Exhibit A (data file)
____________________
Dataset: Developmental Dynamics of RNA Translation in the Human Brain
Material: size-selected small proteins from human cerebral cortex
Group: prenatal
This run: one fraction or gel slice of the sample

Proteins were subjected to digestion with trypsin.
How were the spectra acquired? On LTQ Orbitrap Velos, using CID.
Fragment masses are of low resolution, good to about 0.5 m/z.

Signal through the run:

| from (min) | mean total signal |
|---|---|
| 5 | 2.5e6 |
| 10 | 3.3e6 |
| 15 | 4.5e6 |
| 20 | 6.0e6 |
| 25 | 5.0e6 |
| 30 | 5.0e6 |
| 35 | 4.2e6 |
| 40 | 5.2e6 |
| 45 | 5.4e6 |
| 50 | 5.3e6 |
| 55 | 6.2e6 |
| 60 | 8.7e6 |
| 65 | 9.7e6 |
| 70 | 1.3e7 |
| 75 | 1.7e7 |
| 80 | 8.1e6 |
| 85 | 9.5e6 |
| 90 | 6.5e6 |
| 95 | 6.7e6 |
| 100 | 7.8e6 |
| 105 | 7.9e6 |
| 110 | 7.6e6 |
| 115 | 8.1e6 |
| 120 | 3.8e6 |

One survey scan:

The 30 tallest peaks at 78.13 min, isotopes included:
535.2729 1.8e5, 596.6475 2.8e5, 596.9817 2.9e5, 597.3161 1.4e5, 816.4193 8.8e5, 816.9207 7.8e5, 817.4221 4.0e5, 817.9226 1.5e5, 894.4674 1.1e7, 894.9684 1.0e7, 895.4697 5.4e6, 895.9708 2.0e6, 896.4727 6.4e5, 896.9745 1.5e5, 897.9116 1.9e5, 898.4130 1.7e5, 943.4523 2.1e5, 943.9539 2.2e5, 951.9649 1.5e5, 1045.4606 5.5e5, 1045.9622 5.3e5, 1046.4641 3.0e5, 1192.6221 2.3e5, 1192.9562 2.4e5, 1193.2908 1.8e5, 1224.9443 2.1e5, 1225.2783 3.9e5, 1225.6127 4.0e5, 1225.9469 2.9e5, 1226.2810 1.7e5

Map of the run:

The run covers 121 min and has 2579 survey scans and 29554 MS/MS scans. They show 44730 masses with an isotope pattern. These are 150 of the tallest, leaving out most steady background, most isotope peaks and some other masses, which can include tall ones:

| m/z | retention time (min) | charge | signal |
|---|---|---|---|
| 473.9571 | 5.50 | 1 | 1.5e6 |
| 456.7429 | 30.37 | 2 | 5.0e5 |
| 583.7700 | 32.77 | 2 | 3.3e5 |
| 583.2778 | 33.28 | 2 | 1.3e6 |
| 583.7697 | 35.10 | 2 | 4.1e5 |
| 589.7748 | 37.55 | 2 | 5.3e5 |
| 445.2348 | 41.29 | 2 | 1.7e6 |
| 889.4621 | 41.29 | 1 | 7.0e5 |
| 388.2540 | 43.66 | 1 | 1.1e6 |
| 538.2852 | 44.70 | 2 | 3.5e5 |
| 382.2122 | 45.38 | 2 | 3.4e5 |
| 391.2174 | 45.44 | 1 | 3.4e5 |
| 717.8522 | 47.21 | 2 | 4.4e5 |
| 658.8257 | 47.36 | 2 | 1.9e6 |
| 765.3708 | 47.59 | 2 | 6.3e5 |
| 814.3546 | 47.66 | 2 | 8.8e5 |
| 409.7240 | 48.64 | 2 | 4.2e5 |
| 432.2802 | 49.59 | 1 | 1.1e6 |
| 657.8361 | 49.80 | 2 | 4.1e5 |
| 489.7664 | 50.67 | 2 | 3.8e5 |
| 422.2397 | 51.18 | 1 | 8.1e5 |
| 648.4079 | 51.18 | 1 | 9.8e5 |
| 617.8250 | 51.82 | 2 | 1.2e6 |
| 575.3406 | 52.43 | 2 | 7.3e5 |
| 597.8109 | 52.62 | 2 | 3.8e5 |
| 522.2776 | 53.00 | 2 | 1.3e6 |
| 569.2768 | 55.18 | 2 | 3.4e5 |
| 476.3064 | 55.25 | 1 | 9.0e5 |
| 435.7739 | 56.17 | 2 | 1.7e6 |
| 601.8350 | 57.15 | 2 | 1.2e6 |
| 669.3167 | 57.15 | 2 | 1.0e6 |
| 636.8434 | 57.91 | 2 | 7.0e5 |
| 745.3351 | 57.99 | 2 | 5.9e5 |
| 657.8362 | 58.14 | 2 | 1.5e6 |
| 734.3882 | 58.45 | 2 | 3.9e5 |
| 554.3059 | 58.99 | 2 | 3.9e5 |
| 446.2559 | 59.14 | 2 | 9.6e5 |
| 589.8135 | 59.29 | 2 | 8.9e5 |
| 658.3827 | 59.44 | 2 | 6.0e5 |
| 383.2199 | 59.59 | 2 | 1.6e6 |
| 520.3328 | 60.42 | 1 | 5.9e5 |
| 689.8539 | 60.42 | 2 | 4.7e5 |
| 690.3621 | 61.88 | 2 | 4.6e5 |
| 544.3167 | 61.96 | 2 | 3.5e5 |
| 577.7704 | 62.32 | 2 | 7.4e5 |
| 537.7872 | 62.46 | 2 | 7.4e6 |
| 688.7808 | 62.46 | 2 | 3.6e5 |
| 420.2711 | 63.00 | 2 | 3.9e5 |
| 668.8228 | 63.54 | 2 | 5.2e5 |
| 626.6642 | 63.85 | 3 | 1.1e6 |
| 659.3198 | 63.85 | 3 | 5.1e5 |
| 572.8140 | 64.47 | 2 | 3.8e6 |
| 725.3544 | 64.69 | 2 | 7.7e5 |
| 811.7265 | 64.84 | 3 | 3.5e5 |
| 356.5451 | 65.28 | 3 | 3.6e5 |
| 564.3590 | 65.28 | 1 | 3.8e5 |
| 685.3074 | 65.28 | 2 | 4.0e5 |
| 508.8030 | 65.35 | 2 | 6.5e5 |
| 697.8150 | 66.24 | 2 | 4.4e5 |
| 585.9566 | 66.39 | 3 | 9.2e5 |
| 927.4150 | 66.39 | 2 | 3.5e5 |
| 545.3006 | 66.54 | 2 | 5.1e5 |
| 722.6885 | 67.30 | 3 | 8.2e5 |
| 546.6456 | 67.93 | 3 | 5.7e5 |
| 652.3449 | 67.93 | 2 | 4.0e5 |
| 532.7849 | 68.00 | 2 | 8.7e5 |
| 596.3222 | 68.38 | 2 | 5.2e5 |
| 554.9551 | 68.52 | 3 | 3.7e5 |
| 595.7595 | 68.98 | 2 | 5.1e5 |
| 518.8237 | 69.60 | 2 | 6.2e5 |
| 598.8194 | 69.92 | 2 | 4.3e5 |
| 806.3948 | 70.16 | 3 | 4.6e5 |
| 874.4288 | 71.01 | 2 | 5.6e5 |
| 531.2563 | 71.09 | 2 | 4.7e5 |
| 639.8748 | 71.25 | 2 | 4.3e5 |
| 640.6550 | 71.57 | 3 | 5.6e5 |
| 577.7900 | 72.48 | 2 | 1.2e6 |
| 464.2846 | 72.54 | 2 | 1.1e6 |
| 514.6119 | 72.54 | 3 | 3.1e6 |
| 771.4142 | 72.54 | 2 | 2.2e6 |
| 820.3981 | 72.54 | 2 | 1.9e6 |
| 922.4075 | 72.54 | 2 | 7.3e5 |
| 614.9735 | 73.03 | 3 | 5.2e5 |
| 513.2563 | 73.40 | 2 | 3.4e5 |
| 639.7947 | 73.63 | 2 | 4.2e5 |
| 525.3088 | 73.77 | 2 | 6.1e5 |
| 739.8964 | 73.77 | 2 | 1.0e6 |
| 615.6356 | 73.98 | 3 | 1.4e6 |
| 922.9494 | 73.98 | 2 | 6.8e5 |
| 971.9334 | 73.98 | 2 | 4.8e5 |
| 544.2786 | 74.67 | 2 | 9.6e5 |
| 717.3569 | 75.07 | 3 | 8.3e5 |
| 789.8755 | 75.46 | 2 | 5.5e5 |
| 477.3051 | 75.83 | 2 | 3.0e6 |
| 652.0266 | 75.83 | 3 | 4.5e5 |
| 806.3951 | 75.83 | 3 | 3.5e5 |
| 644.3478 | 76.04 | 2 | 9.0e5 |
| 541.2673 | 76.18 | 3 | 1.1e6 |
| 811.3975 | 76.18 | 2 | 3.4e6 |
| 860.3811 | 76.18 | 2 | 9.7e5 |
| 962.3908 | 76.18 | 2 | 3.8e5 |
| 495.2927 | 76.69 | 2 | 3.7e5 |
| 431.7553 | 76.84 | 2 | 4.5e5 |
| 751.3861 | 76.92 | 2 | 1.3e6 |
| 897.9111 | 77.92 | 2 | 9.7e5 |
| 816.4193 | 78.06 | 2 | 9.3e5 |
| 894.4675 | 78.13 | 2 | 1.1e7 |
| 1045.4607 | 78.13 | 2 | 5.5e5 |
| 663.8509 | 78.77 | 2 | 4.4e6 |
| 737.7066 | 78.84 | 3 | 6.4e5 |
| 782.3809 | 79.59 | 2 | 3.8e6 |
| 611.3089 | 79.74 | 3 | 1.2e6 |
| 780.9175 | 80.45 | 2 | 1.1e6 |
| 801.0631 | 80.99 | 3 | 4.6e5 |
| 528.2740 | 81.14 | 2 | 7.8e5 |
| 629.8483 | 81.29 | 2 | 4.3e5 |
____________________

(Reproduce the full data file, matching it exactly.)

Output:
Dataset: Developmental Dynamics of RNA Translation in the Human Brain
Material: size-selected small proteins from human cerebral cortex
Group: prenatal
This run: one fraction or gel slice of the sample

Proteins were subjected to digestion with trypsin.
How were the spectra acquired? On LTQ Orbitrap Velos, using CID.
Fragment masses are of low resolution, good to about 0.5 m/z.

Signal through the run:

| from (min) | mean total signal |
|---|---|
| 5 | 2.5e6 |
| 10 | 3.3e6 |
| 15 | 4.5e6 |
| 20 | 6.0e6 |
| 25 | 5.0e6 |
| 30 | 5.0e6 |
| 35 | 4.2e6 |
| 40 | 5.2e6 |
| 45 | 5.4e6 |
| 50 | 5.3e6 |
| 55 | 6.2e6 |
| 60 | 8.7e6 |
| 65 | 9.7e6 |
| 70 | 1.3e7 |
| 75 | 1.7e7 |
| 80 | 8.1e6 |
| 85 | 9.5e6 |
| 90 | 6.5e6 |
| 95 | 6.7e6 |
| 100 | 7.8e6 |
| 105 | 7.9e6 |
| 110 | 7.6e6 |
| 115 | 8.1e6 |
| 120 | 3.8e6 |

One survey scan:

The 30 tallest peaks at 78.13 min, isotopes included:
535.2729 1.8e5, 596.6475 2.8e5, 596.9817 2.9e5, 597.3161 1.4e5, 816.4193 8.8e5, 816.9207 7.8e5, 817.4221 4.0e5, 817.9226 1.5e5, 894.4674 1.1e7, 894.9684 1.0e7, 895.4697 5.4e6, 895.9708 2.0e6, 896.4727 6.4e5, 896.9745 1.5e5, 897.9116 1.9e5, 898.4130 1.7e5, 943.4523 2.1e5, 943.9539 2.2e5, 951.9649 1.5e5, 1045.4606 5.5e5, 1045.9622 5.3e5, 1046.4641 3.0e5, 1192.6221 2.3e5, 1192.9562 2.4e5, 1193.2908 1.8e5, 1224.9443 2.1e5, 1225.2783 3.9e5, 1225.6127 4.0e5, 1225.9469 2.9e5, 1226.2810 1.7e5

Map of the run:

The run covers 121 min and has 2579 survey scans and 29554 MS/MS scans. They show 44730 masses with an isotope pattern. These are 150 of the tallest, leaving out most steady background, most isotope peaks and some other masses, which can include tall ones:

| m/z | retention time (min) | charge | signal |
|---|---|---|---|
| 473.9571 | 5.50 | 1 | 1.5e6 |
| 456.7429 | 30.37 | 2 | 5.0e5 |
| 583.7700 | 32.77 | 2 | 3.3e5 |
| 583.2778 | 33.28 | 2 | 1.3e6 |
| 583.7697 | 35.10 | 2 | 4.1e5 |
| 589.7748 | 37.55 | 2 | 5.3e5 |
| 445.2348 | 41.29 | 2 | 1.7e6 |
| 889.4621 | 41.29 | 1 | 7.0e5 |
| 388.2540 | 43.66 | 1 | 1.1e6 |
| 538.2852 | 44.70 | 2 | 3.5e5 |
| 382.2122 | 45.38 | 2 | 3.4e5 |
| 391.2174 | 45.44 | 1 | 3.4e5 |
| 717.8522 | 47.21 | 2 | 4.4e5 |
| 658.8257 | 47.36 | 2 | 1.9e6 |
| 765.3708 | 47.59 | 2 | 6.3e5 |
| 814.3546 | 47.66 | 2 | 8.8e5 |
| 409.7240 | 48.64 | 2 | 4.2e5 |
| 432.2802 | 49.59 | 1 | 1.1e6 |
| 657.8361 | 49.80 | 2 | 4.1e5 |
| 489.7664 | 50.67 | 2 | 3.8e5 |
| 422.2397 | 51.18 | 1 | 8.1e5 |
| 648.4079 | 51.18 | 1 | 9.8e5 |
| 617.8250 | 51.82 | 2 | 1.2e6 |
| 575.3406 | 52.43 | 2 | 7.3e5 |
| 597.8109 | 52.62 | 2 | 3.8e5 |
| 522.2776 | 53.00 | 2 | 1.3e6 |
| 569.2768 | 55.18 | 2 | 3.4e5 |
| 476.3064 | 55.25 | 1 | 9.0e5 |
| 435.7739 | 56.17 | 2 | 1.7e6 |
| 601.8350 | 57.15 | 2 | 1.2e6 |
| 669.3167 | 57.15 | 2 | 1.0e6 |
| 636.8434 | 57.91 | 2 | 7.0e5 |
| 745.3351 | 57.99 | 2 | 5.9e5 |
| 657.8362 | 58.14 | 2 | 1.5e6 |
| 734.3882 | 58.45 | 2 | 3.9e5 |
| 554.3059 | 58.99 | 2 | 3.9e5 |
| 446.2559 | 59.14 | 2 | 9.6e5 |
| 589.8135 | 59.29 | 2 | 8.9e5 |
| 658.3827 | 59.44 | 2 | 6.0e5 |
| 383.2199 | 59.59 | 2 | 1.6e6 |
| 520.3328 | 60.42 | 1 | 5.9e5 |
| 689.8539 | 60.42 | 2 | 4.7e5 |
| 690.3621 | 61.88 | 2 | 4.6e5 |
| 544.3167 | 61.96 | 2 | 3.5e5 |
| 577.7704 | 62.32 | 2 | 7.4e5 |
| 537.7872 | 62.46 | 2 | 7.4e6 |
| 688.7808 | 62.46 | 2 | 3.6e5 |
| 420.2711 | 63.00 | 2 | 3.9e5 |
| 668.8228 | 63.54 | 2 | 5.2e5 |
| 626.6642 | 63.85 | 3 | 1.1e6 |
| 659.3198 | 63.85 | 3 | 5.1e5 |
| 572.8140 | 64.47 | 2 | 3.8e6 |
| 725.3544 | 64.69 | 2 | 7.7e5 |
| 811.7265 | 64.84 | 3 | 3.5e5 |
| 356.5451 | 65.28 | 3 | 3.6e5 |
| 564.3590 | 65.28 | 1 | 3.8e5 |
| 685.3074 | 65.28 | 2 | 4.0e5 |
| 508.8030 | 65.35 | 2 | 6.5e5 |
| 697.8150 | 66.24 | 2 | 4.4e5 |
| 585.9566 | 66.39 | 3 | 9.2e5 |
| 927.4150 | 66.39 | 2 | 3.5e5 |
| 545.3006 | 66.54 | 2 | 5.1e5 |
| 722.6885 | 67.30 | 3 | 8.2e5 |
| 546.6456 | 67.93 | 3 | 5.7e5 |
| 652.3449 | 67.93 | 2 | 4.0e5 |
| 532.7849 | 68.00 | 2 | 8.7e5 |
| 596.3222 | 68.38 | 2 | 5.2e5 |
| 554.9551 | 68.52 | 3 | 3.7e5 |
| 595.7595 | 68.98 | 2 | 5.1e5 |
| 518.8237 | 69.60 | 2 | 6.2e5 |
| 598.8194 | 69.92 | 2 | 4.3e5 |
| 806.3948 | 70.16 | 3 | 4.6e5 |
| 874.4288 | 71.01 | 2 | 5.6e5 |
| 531.2563 | 71.09 | 2 | 4.7e5 |
| 639.8748 | 71.25 | 2 | 4.3e5 |
| 640.6550 | 71.57 | 3 | 5.6e5 |
| 577.7900 | 72.48 | 2 | 1.2e6 |
| 464.2846 | 72.54 | 2 | 1.1e6 |
| 514.6119 | 72.54 | 3 | 3.1e6 |
| 771.4142 | 72.54 | 2 | 2.2e6 |
| 820.3981 | 72.54 | 2 | 1.9e6 |
| 922.4075 | 72.54 | 2 | 7.3e5 |
| 614.9735 | 73.03 | 3 | 5.2e5 |
| 513.2563 | 73.40 | 2 | 3.4e5 |
| 639.7947 | 73.63 | 2 | 4.2e5 |
| 525.3088 | 73.77 | 2 | 6.1e5 |
| 739.8964 | 73.77 | 2 | 1.0e6 |
| 615.6356 | 73.98 | 3 | 1.4e6 |
| 922.9494 | 73.98 | 2 | 6.8e5 |
| 971.9334 | 73.98 | 2 | 4.8e5 |
| 544.2786 | 74.67 | 2 | 9.6e5 |
| 717.3569 | 75.07 | 3 | 8.3e5 |
| 789.8755 | 75.46 | 2 | 5.5e5 |
| 477.3051 | 75.83 | 2 | 3.0e6 |
| 652.0266 | 75.83 | 3 | 4.5e5 |
| 806.3951 | 75.83 | 3 | 3.5e5 |
| 644.3478 | 76.04 | 2 | 9.0e5 |
| 541.2673 | 76.18 | 3 | 1.1e6 |
| 811.3975 | 76.18 | 2 | 3.4e6 |
| 860.3811 | 76.18 | 2 | 9.7e5 |
| 962.3908 | 76.18 | 2 | 3.8e5 |
| 495.2927 | 76.69 | 2 | 3.7e5 |
| 431.7553 | 76.84 | 2 | 4.5e5 |
| 751.3861 | 76.92 | 2 | 1.3e6 |
| 897.9111 | 77.92 | 2 | 9.7e5 |
| 816.4193 | 78.06 | 2 | 9.3e5 |
| 894.4675 | 78.13 | 2 | 1.1e7 |
| 1045.4607 | 78.13 | 2 | 5.5e5 |
| 663.8509 | 78.77 | 2 | 4.4e6 |
| 737.7066 | 78.84 | 3 | 6.4e5 |
| 782.3809 | 79.59 | 2 | 3.8e6 |
| 611.3089 | 79.74 | 3 | 1.2e6 |
| 780.9175 | 80.45 | 2 | 1.1e6 |
| 801.0631 | 80.99 | 3 | 4.6e5 |
| 528.2740 | 81.14 | 2 | 7.8e5 |
| 629.8483 | 81.29 | 2 | 4.3e5 |